TOB & The Next Life

Caravaggio St. Thomas C
By Blake Brooks

A couple weeks ago I wrote about Heaven in relation to the Field of Dreams game and movie. That spurred me to dive deeper into what the Church teaches about eternal life. I want to share some of what I've read, particularly through the lens of the Theology of the Body.

From 1979 to 1984, during his Wednesday audiences Pope John Paul II gave 129 lectures on human anthropology, sexuality, and love. These are compiled under the title of Theology of the Body (TOB). This work was the capstone of a lifetime of reflection and writing for John Paul II. He sought to articulate anew what the Church and Bible have always proclaimed: We are made in the image of God. Therefore, every part of us matters, including our bodies.

This is important because we have a tendency to separate Heaven from Earth. We tend to think of our bodies as earthly and our souls as heavenly. But this is not reality. We cannot truly separate this life and the next. In fact, our body is our access point to everything; all of our experience comes through our senses. The body takes on infinitely more significance once we realize God, who is invisible, becomes visible through Jesus’ body.

If this is not enough motivation to do good with our bodies, there is also the knowledge of what the next life is like. Heaven will be full of people with bodies. In some way even the same as on Earth! How do we know this? From what has been revealed by God, particularly Christ (John 20, Luke 24). When Jesus appeared after the Resurrection, the wounds from the Crucifixion were visible. However, He was also different. This is what theologians call the glorified body. It is the same body from earthly life but in a new, eternal way. 

Much has been written about this topic throughout two millennia, including by St. Thomas Aquinas. In Summa Contra Gentiles he describes four characteristics of heavenly bodies: clarity (no deformity, impassibility (no suffering), agility (easy movement), and subtlety (spiritualized nature). These are all based on descriptions of the resurrected Christ in scripture. What is amazing is that we too are offered this existence through the life of faith (Rom. 8:11). 

In TOB John Paul II spent some time writing about human beings in a comprehensive way. He discusses humanity in three dimensions: before the fall (original man), after the fall/present time (historical man), and the future age (eschatological man). We tend to only view things through the second dimension, historically. However, God’s revelation gives us more light; by faith working with reason we have access to more knowledge. This article is mostly focused on the third dimension.

Eschatology is the study of what happens at the end of our earthly lives. As Catholics we believe the four last things are Death, Judgment, Heaven, and Hell. In Heaven people experience something even greater than what Adam and Eve had in the garden. God in His infinite wisdom brings about a greater good from Original Sin. After the fall in Paradise, God offers us salvation through His Son, whereby our nature can actually elevate into eternal life. This is why at Easter we say Felix Culpa which means Happy Fault. Because of the Resurrection we can rejoice knowing there is something after this broken world.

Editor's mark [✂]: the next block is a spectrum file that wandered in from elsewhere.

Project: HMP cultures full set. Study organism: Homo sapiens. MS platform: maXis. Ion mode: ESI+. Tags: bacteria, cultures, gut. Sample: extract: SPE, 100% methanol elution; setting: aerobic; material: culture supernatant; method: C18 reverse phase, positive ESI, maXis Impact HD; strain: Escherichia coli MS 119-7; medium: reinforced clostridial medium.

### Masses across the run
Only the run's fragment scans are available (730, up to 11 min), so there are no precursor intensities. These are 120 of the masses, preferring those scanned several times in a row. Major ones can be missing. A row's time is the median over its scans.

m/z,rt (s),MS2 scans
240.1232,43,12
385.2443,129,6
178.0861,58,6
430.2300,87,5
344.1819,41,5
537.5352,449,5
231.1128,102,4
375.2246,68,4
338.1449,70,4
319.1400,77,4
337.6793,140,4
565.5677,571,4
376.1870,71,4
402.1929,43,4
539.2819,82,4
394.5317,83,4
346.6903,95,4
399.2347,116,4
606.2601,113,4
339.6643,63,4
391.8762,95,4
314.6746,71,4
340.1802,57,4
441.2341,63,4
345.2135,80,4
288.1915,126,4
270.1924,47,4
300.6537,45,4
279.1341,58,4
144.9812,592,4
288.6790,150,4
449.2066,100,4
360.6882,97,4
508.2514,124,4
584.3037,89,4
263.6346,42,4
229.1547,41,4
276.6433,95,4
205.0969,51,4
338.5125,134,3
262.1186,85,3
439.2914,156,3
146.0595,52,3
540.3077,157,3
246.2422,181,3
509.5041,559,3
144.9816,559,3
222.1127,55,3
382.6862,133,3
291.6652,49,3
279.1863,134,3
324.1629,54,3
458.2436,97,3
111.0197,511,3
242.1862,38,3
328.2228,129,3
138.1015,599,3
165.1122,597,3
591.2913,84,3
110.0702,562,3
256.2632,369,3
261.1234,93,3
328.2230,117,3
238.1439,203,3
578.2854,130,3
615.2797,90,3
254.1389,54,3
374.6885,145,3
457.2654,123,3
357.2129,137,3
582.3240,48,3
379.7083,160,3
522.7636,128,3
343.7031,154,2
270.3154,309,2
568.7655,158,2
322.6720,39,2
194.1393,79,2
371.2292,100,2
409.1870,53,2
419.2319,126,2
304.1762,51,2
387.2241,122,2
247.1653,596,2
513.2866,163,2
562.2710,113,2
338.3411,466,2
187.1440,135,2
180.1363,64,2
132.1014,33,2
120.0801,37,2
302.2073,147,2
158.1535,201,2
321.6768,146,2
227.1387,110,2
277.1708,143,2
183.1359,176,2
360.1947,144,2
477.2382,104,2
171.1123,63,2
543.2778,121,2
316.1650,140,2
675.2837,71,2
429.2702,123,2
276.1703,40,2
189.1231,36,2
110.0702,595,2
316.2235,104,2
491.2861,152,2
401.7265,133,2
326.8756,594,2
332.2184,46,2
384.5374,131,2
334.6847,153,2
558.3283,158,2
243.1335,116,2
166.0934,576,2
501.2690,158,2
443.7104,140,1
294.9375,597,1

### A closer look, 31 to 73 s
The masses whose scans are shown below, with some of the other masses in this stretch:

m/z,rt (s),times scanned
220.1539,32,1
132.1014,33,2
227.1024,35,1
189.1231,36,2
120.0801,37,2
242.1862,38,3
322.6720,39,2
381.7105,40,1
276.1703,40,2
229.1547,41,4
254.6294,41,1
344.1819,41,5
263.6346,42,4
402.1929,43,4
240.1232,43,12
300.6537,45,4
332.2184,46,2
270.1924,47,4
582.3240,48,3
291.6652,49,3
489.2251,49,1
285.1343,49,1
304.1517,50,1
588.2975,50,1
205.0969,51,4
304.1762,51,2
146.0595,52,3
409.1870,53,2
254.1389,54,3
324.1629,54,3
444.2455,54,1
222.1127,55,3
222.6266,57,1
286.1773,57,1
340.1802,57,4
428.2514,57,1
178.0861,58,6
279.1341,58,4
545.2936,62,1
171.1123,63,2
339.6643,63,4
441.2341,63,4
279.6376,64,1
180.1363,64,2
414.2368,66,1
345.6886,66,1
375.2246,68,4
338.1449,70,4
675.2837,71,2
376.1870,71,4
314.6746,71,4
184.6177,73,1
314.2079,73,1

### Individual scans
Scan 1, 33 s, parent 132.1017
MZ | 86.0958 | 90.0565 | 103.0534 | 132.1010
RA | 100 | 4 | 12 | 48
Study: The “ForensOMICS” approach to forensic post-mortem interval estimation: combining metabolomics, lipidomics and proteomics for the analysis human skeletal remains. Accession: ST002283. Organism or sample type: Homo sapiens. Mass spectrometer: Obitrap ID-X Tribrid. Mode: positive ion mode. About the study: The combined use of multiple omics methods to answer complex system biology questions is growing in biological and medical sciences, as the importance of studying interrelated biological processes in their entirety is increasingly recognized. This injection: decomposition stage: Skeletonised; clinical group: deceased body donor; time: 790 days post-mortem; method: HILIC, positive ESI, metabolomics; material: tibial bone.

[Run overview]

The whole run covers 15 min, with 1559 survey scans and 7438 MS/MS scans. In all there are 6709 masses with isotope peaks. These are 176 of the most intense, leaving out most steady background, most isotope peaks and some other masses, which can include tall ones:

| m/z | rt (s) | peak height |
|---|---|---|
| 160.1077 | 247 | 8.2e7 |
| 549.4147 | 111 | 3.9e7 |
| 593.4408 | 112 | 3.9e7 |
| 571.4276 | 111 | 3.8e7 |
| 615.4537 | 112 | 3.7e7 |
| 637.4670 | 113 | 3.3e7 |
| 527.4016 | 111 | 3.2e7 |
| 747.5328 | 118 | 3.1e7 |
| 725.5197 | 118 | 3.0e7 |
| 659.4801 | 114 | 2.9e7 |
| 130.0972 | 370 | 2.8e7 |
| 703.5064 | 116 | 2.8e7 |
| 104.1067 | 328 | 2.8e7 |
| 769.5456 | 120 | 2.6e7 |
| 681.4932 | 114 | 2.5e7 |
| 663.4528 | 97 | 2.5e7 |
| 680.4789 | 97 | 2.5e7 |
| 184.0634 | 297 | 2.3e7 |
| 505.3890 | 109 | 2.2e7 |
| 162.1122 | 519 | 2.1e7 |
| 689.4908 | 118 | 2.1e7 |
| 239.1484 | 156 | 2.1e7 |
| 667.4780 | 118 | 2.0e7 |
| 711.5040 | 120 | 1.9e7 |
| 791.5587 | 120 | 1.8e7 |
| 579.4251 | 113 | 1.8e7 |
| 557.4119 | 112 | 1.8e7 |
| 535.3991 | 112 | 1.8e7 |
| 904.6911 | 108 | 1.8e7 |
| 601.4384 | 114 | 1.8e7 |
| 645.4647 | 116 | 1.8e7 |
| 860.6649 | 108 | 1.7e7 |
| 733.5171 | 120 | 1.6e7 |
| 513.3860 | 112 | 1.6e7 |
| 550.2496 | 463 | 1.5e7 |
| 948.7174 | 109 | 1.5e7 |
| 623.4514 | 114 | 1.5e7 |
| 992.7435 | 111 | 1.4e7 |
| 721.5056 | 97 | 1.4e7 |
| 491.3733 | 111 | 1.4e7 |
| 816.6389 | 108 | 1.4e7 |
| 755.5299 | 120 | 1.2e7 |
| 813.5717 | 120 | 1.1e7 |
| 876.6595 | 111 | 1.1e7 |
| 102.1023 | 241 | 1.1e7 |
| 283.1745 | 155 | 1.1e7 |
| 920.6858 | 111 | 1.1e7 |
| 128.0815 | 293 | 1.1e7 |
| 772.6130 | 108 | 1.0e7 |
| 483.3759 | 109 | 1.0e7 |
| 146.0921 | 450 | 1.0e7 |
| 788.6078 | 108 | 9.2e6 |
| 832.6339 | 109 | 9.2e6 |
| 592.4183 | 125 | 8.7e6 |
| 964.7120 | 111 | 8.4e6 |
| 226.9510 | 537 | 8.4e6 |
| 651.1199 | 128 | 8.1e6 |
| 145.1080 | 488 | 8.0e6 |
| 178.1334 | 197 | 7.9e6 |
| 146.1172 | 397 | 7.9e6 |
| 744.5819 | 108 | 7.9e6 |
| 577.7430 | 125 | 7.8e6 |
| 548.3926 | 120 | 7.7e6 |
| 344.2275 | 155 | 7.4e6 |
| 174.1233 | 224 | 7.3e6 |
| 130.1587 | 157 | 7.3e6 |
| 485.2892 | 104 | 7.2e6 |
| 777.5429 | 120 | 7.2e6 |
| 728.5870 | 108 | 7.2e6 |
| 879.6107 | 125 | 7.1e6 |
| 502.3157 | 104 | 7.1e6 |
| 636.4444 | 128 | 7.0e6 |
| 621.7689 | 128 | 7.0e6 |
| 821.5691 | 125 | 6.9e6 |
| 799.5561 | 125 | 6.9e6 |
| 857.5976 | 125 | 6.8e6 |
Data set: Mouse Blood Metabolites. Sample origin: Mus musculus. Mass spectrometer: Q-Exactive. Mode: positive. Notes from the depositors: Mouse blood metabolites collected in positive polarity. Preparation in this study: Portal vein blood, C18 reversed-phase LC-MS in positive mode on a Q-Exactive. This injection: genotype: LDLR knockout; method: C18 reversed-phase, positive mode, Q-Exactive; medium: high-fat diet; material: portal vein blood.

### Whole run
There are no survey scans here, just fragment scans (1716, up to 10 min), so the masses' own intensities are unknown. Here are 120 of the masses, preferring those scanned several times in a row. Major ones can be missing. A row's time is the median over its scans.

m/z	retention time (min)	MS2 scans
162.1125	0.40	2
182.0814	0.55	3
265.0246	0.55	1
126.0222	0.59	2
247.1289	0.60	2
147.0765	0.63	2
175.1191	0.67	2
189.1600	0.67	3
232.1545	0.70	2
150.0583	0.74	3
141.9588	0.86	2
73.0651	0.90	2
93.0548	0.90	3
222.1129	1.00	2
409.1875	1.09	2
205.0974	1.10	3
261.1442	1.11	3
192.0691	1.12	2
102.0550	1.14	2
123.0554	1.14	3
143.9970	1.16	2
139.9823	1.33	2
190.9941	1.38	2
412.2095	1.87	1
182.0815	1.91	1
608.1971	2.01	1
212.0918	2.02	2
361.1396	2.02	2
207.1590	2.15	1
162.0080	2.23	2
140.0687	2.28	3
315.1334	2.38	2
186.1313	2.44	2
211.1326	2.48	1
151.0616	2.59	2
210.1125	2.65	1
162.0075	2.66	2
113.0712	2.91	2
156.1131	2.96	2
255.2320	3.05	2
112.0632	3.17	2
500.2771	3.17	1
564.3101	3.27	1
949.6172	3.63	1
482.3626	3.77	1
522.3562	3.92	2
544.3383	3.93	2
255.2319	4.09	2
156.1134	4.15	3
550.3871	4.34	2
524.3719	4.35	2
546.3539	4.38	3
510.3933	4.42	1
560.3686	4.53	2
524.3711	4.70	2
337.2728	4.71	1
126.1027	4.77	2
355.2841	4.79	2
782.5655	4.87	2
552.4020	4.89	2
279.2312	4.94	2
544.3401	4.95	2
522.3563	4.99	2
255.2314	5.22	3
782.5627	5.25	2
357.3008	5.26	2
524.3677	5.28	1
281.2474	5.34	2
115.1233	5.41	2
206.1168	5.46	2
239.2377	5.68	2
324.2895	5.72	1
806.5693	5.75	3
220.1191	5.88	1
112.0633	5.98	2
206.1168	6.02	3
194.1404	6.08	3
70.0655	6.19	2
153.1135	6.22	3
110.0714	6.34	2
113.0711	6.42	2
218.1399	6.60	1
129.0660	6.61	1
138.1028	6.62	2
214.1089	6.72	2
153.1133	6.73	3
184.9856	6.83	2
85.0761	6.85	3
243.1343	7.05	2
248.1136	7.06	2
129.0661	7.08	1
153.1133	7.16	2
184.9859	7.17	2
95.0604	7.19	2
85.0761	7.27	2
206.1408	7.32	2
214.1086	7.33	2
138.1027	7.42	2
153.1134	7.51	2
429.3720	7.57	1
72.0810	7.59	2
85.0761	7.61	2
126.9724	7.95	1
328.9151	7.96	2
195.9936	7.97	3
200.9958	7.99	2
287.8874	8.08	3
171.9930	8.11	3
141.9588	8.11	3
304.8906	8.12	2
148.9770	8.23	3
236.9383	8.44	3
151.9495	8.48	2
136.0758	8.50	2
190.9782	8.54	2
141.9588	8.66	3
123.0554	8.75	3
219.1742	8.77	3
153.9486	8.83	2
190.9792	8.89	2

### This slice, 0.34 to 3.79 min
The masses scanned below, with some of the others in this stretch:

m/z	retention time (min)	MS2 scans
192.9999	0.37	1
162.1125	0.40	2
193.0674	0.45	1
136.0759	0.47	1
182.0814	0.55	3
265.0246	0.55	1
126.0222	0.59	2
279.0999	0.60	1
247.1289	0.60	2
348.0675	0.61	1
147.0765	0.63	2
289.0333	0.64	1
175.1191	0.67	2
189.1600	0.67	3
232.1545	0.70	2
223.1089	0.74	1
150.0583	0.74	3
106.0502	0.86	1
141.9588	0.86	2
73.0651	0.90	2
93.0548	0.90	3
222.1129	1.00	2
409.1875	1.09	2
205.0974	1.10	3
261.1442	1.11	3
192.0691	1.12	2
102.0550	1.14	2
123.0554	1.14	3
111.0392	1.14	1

Again, some might think this is abstract and disconnected from earthly life. However, through Christ we have access to this type of existence even now, albeit imperfectly. Whenever we experience a moment of peace, love, and joy, we are experiencing Heaven. Our lives on Earth are about cultivating habits, relationships, and structures which allow this to grow. It is not without much difficulty at times; however, this is our mission & vision as Christians. Without it we will perish (Prov.29 & Hos.4).

Here is what John Paul II wrote,

"This eschatological perspective, which shows the fundamental orientation of Christian life towards the ultimate realities, is a continual call both to hope and to involvement in the Church and in the world. We must not forget that for Christians the "eschaton", that is, the final event, is to be understood not only as a future goal, but as a reality which has already begun with the historical coming of Christ...The horizon of a new relationship with God is unfolding for humanity, marked by the great offer of salvation in Christ."

One final thing. I think many of us Catholics are told bits and pieces of the heavenly realities throughout our lives. We hear Heaven is a great place where we are united with God and those we love. However, I don’t think repentance is often included. We MUST acknowledge we cannot earn Heaven on our own merit. No matter how good of a person you are, you're not worthy. I'm not worthy. No one is worthy. This is the whole reason Christ became man and suffered death. It is through humility not presumption that we enter the presence of God.

Once we understand this truth in a personal way, it is possible for our lives to be transformed by grace. The reality of the future can positively affect the present, and the will of God can be done on Earth (through our bodies) as it is in Heaven. We look forward full of hope no matter our circumstances because we believe, “Eye has not seen, nor has ear heard, nor has it entered the human heart, what God has prepared for those who love him” (1 Cor. 2:9).     CCC 988-104


September 22, 2021 - 9:55am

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